This is otherworldly. I’m still astonished. After trying the roasted tomatoes, fresh from the oven, I declared them the best thing I’ve ever eaten – something I’ve never said, or even thought to think, before. It’s a ludicrous concept – the best thing I’ve ever eaten? Best meal is measurable, maybe. But best single thing? It seems preposterous, but, surely, after trying just the tiniest little charred tomato-bit, I knew. Combined with the lustrous toasted baguette, perfectly crisp yet chewy, along with the smooth, cool Greek yogurt and nuttiness of the flax seeds, I knew I had created something truly remarkable. And I’m so proud for having dreamt it up while staring, blissfully and witlessly, at the garden saturated with fog.
Top Note Tonics is a new Milwaukee company producing unique concentrates (with some seriously favorable flavor options) that I inquired to about helping design more intricate recipes. Their main institution, it seems, is beverages but as soon as you lay eyes on the sweetly designed bottles, your mind, and palette, will start to wander. They generously gave me two flavors to play with, hand-delivered right to my front porch, and play with them I will. Here is their website: TopNoteTonic.com #TopNoteTonicRecipe
2 very large, ripe tomatoes of exceptional quality (cut into small pieces)
1 tsp dried ginger
1 tsp coriander pods (smashed)
1 tsp fennel seeds
4-5 sprigs bronze fennel leaves for garnish
1/3 cup flax seeds
1 cup full fat Greek yogurt
baguette (homemade or otherwise. I personally love this recipe)
(optional) 1 tbsp Top Note Bitter Orange concentrate (sub fresh lemon or orange juice)
Preheat oven to 400. Toss the tomato pieces with the dried spices as well as olive or avocado oil and salt+pepper. I can’t remember how long I roasted them for, at least 1.5 listens through of The Good, The Bad and The Ugly soundtrack (so 2 hours? until the kitchen smells so good you have to remove them from the oven to devour them!). Mix yogurt with the Top Note Bitter Orange concentrate (or citrus of choice) and add to the tomatoes, then garnish with flax seeds and fennel leaves. Toast bread with a mixture of olive oil and butter.
As one of the neighbor’s stated yesterday, the garden looks like it’s on steroids. After returning home from a short little romp in the woods (the Kickapoo Valley Reserve specifically, the most beautiful place I’ve ever been in Wisconsin), we came home to be totally amazed by its growth in just 3 days. 99% of it is started from seed, we’ve watched it push out from beneath frost-crusted soil, and now we stare at it for lengthy, heat-stretched afternoons, harvest from it morning and night, yet it still dumbfounds us by its reach.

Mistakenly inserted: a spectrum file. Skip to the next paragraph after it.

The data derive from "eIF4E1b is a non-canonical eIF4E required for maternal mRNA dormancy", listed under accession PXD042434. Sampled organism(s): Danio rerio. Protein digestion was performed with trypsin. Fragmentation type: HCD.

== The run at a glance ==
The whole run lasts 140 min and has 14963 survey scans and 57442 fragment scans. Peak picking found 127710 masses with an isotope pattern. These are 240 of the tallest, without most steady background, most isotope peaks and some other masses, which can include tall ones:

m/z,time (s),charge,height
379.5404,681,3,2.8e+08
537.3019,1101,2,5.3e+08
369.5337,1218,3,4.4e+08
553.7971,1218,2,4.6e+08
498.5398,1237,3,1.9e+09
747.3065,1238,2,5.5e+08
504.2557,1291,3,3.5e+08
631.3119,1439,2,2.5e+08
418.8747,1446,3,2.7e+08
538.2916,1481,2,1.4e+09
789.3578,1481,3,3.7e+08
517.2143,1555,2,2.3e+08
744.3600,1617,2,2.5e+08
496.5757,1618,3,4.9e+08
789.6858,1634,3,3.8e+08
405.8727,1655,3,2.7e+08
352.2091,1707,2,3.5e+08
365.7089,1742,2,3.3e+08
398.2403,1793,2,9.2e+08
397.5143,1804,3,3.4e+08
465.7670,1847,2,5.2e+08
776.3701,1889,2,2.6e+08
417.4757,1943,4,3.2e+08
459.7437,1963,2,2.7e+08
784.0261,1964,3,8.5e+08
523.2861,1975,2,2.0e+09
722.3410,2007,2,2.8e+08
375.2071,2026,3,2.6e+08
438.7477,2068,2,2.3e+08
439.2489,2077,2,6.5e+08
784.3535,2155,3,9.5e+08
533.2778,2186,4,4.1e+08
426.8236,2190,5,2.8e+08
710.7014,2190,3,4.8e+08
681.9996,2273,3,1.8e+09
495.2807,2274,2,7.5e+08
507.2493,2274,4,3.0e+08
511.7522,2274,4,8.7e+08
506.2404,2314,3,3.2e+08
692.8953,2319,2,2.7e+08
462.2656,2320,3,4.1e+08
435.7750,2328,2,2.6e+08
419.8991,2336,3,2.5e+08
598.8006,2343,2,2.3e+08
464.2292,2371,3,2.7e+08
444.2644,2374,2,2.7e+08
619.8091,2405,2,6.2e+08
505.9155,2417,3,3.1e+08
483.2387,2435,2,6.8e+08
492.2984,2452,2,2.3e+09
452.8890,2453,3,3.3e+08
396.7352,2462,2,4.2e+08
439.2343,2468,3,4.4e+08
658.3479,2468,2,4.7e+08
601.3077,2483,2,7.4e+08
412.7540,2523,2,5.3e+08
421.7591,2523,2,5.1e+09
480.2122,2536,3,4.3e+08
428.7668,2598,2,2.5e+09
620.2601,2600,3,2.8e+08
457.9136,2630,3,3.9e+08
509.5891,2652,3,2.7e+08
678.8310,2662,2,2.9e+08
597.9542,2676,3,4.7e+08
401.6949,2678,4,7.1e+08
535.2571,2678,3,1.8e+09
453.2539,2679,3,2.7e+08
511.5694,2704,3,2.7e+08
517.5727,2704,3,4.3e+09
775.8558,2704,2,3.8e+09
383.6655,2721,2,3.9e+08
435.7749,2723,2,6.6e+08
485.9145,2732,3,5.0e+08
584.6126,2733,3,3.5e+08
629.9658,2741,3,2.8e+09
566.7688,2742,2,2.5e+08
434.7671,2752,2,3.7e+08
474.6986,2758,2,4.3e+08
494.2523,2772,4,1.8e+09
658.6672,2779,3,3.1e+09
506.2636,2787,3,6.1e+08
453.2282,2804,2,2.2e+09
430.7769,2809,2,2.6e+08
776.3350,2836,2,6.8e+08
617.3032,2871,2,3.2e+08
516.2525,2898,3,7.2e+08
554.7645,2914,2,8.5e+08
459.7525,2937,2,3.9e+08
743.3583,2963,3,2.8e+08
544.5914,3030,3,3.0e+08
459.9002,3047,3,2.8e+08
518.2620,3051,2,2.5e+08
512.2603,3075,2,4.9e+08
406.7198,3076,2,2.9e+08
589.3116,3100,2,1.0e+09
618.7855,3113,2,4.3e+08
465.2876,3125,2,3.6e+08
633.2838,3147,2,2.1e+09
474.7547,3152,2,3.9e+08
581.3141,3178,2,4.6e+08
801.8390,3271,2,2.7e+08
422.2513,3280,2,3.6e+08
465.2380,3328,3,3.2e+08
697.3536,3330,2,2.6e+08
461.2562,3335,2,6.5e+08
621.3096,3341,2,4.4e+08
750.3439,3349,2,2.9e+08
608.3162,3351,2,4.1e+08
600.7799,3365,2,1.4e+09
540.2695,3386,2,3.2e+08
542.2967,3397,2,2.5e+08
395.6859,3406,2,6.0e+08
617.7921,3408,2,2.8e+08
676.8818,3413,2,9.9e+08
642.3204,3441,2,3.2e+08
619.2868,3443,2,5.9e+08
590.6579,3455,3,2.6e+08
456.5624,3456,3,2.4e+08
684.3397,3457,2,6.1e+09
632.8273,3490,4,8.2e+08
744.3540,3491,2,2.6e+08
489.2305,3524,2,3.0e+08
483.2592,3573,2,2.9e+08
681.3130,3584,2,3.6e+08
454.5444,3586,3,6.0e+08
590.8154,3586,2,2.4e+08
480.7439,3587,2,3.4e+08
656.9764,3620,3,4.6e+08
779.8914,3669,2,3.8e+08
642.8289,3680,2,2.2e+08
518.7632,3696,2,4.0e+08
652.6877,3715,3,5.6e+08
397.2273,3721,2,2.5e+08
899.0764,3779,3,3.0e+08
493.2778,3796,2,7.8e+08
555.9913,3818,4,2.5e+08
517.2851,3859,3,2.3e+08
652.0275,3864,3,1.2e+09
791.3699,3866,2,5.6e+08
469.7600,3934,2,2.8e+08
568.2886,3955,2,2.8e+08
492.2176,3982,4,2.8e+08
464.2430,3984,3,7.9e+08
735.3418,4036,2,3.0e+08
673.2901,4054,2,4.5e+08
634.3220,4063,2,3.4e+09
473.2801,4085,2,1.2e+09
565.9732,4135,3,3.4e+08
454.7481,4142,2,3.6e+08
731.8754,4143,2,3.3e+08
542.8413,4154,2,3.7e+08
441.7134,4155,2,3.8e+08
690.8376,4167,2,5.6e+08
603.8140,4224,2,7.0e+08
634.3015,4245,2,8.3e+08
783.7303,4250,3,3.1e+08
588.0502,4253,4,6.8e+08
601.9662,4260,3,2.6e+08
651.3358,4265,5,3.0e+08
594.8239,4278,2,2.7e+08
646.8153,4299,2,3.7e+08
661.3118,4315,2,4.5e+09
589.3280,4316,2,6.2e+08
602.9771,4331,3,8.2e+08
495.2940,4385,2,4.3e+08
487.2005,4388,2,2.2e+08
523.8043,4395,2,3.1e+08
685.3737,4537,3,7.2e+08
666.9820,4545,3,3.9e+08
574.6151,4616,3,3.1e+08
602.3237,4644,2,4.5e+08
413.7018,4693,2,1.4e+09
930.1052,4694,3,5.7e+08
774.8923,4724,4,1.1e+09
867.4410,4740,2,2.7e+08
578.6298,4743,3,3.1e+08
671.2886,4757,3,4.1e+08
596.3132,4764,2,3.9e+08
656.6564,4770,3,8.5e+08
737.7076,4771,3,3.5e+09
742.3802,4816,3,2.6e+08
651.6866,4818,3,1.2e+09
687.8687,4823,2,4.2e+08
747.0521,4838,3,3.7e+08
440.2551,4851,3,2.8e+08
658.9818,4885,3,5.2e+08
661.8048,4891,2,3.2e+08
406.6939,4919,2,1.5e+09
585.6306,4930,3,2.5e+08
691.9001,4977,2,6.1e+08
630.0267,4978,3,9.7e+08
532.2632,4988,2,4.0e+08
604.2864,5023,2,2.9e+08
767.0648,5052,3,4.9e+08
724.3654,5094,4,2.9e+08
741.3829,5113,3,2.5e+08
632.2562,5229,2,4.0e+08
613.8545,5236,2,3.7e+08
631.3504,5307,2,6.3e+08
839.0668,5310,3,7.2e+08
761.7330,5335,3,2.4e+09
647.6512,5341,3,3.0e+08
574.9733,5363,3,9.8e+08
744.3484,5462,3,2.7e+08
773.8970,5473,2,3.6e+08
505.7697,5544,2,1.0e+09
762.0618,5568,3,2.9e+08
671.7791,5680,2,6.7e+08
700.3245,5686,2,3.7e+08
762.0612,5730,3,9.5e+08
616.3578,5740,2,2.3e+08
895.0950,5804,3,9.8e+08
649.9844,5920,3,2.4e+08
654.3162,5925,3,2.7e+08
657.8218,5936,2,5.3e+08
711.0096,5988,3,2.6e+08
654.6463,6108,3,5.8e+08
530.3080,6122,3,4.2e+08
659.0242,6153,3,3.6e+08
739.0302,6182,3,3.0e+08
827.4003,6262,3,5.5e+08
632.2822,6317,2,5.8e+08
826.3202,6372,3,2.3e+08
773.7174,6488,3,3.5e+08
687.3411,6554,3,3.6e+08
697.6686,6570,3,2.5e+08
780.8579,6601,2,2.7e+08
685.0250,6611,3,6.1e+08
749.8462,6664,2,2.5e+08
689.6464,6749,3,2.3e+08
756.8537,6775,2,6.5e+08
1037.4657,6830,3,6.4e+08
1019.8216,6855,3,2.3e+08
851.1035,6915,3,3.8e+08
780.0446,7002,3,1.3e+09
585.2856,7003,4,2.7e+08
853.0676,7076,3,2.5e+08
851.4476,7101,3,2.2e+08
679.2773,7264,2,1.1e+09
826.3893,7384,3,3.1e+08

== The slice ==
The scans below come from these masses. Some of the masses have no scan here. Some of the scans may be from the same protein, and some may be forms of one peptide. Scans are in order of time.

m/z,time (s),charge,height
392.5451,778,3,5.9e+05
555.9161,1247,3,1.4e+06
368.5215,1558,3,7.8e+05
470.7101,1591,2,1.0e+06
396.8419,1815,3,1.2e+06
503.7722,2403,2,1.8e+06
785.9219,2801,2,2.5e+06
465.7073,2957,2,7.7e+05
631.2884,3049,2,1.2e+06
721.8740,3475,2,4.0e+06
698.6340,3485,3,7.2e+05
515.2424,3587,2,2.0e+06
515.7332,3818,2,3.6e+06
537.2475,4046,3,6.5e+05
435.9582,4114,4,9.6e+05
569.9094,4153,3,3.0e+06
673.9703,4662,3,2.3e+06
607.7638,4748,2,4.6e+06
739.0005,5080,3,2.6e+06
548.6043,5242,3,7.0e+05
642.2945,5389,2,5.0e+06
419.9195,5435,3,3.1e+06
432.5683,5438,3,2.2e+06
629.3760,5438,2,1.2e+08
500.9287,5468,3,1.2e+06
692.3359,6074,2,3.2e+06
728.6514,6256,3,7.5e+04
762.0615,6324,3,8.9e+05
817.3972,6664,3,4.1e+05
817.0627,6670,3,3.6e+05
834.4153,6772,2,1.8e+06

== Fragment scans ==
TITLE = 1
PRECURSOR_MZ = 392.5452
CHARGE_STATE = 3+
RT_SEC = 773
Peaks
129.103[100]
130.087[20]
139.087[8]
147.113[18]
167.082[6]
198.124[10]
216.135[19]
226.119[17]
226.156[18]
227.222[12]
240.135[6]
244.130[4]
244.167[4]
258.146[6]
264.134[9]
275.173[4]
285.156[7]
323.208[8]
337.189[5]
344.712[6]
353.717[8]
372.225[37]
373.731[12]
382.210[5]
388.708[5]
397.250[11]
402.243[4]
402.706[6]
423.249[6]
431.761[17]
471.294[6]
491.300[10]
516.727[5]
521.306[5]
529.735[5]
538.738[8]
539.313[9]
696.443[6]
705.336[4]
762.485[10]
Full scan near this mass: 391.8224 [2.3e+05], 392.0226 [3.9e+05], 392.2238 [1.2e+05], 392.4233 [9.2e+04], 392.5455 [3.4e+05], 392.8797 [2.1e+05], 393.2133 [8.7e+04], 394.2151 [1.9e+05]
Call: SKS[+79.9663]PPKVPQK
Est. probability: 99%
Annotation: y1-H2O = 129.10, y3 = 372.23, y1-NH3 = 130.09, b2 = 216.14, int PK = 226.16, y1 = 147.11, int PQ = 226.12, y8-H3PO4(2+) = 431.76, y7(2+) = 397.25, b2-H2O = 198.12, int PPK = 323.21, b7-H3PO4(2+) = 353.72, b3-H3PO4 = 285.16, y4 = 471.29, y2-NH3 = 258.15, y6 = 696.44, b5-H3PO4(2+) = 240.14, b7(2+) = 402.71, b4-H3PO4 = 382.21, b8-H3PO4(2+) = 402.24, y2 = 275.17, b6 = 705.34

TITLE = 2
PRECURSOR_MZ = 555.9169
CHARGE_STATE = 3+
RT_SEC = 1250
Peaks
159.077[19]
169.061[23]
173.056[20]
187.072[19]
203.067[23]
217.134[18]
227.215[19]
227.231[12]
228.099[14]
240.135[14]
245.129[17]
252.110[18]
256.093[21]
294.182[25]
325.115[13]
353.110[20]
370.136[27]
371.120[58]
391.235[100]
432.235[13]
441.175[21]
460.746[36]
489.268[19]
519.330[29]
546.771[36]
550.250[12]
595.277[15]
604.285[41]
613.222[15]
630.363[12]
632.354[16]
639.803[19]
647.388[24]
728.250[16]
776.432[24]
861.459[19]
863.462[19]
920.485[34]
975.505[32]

Visible in the above pictures: we currently have about 30 heads of lettuce (and another 30+ in the back and 30+ more in the front on the way, just babies now) which we steal leaves from every day. Between 5-10 large, proud kale plants and probably 50 or so carrots.
In the pictures below: a snap pea flower and start of the first peas, countless beets, wonderful bok choy, bush beans, 4 each of romanesco, cauliflower and red cabbage, Oxheart carrots that are true to their name (they’re about 3 feet tall)
Finally the very back garden plot which contains, mostly, more of the same. Chives, 30 or so baby lettuce/greens plants including pak choy and swiss chard, more bush beans, the last of the radishes, more carrots and beets. And the beautifully rich and content compost pile with it’s rogue pumpkin patch, as usual. Last year we ate more pumpkins/squashes than ever so our compost pile is FULL of their seeds. I’ve pulled hundreds (not even exaggerating) of little pumpkin seedlings out of the garden and front buckets (in the picture posted you can see at least 20 seedlings) In the parts of the compost pile with less traffic, the seeds grow wildly and have produced, the last two years, 4-5 different types of squash/gourds. Also our washing area along with a rain barrel we found in the trash yesterday!
The front is less far along but is home to most of the herbs. All of the planters we’ve found in the trash, the only time I’m thankful that people can be so dense and wasteful. We have bronze fennel, four planters of thyme, oregano, sage, sweet mace, lavender hyssop, cumin, chamomile, thai basil, rosemary and dill. We also have like 12 towering arugula plants, even more baby lettuces, edible flowers like marigolds and nasturtiums, pansy, lobelia, snapdragons, icelandic poppies, sunflowers, lupine, zinnias, milkweed and lots more I can’t remember right now. The porch is super messy but I’ve come to terms with the fact that it /likes/ to be messy.
If you’ve made it all the way to the bottom of this post – thank you. There’s a lot of pictures and that’s with me holding back, if you can imagine. Come get a bunch of greens if you’re in the area!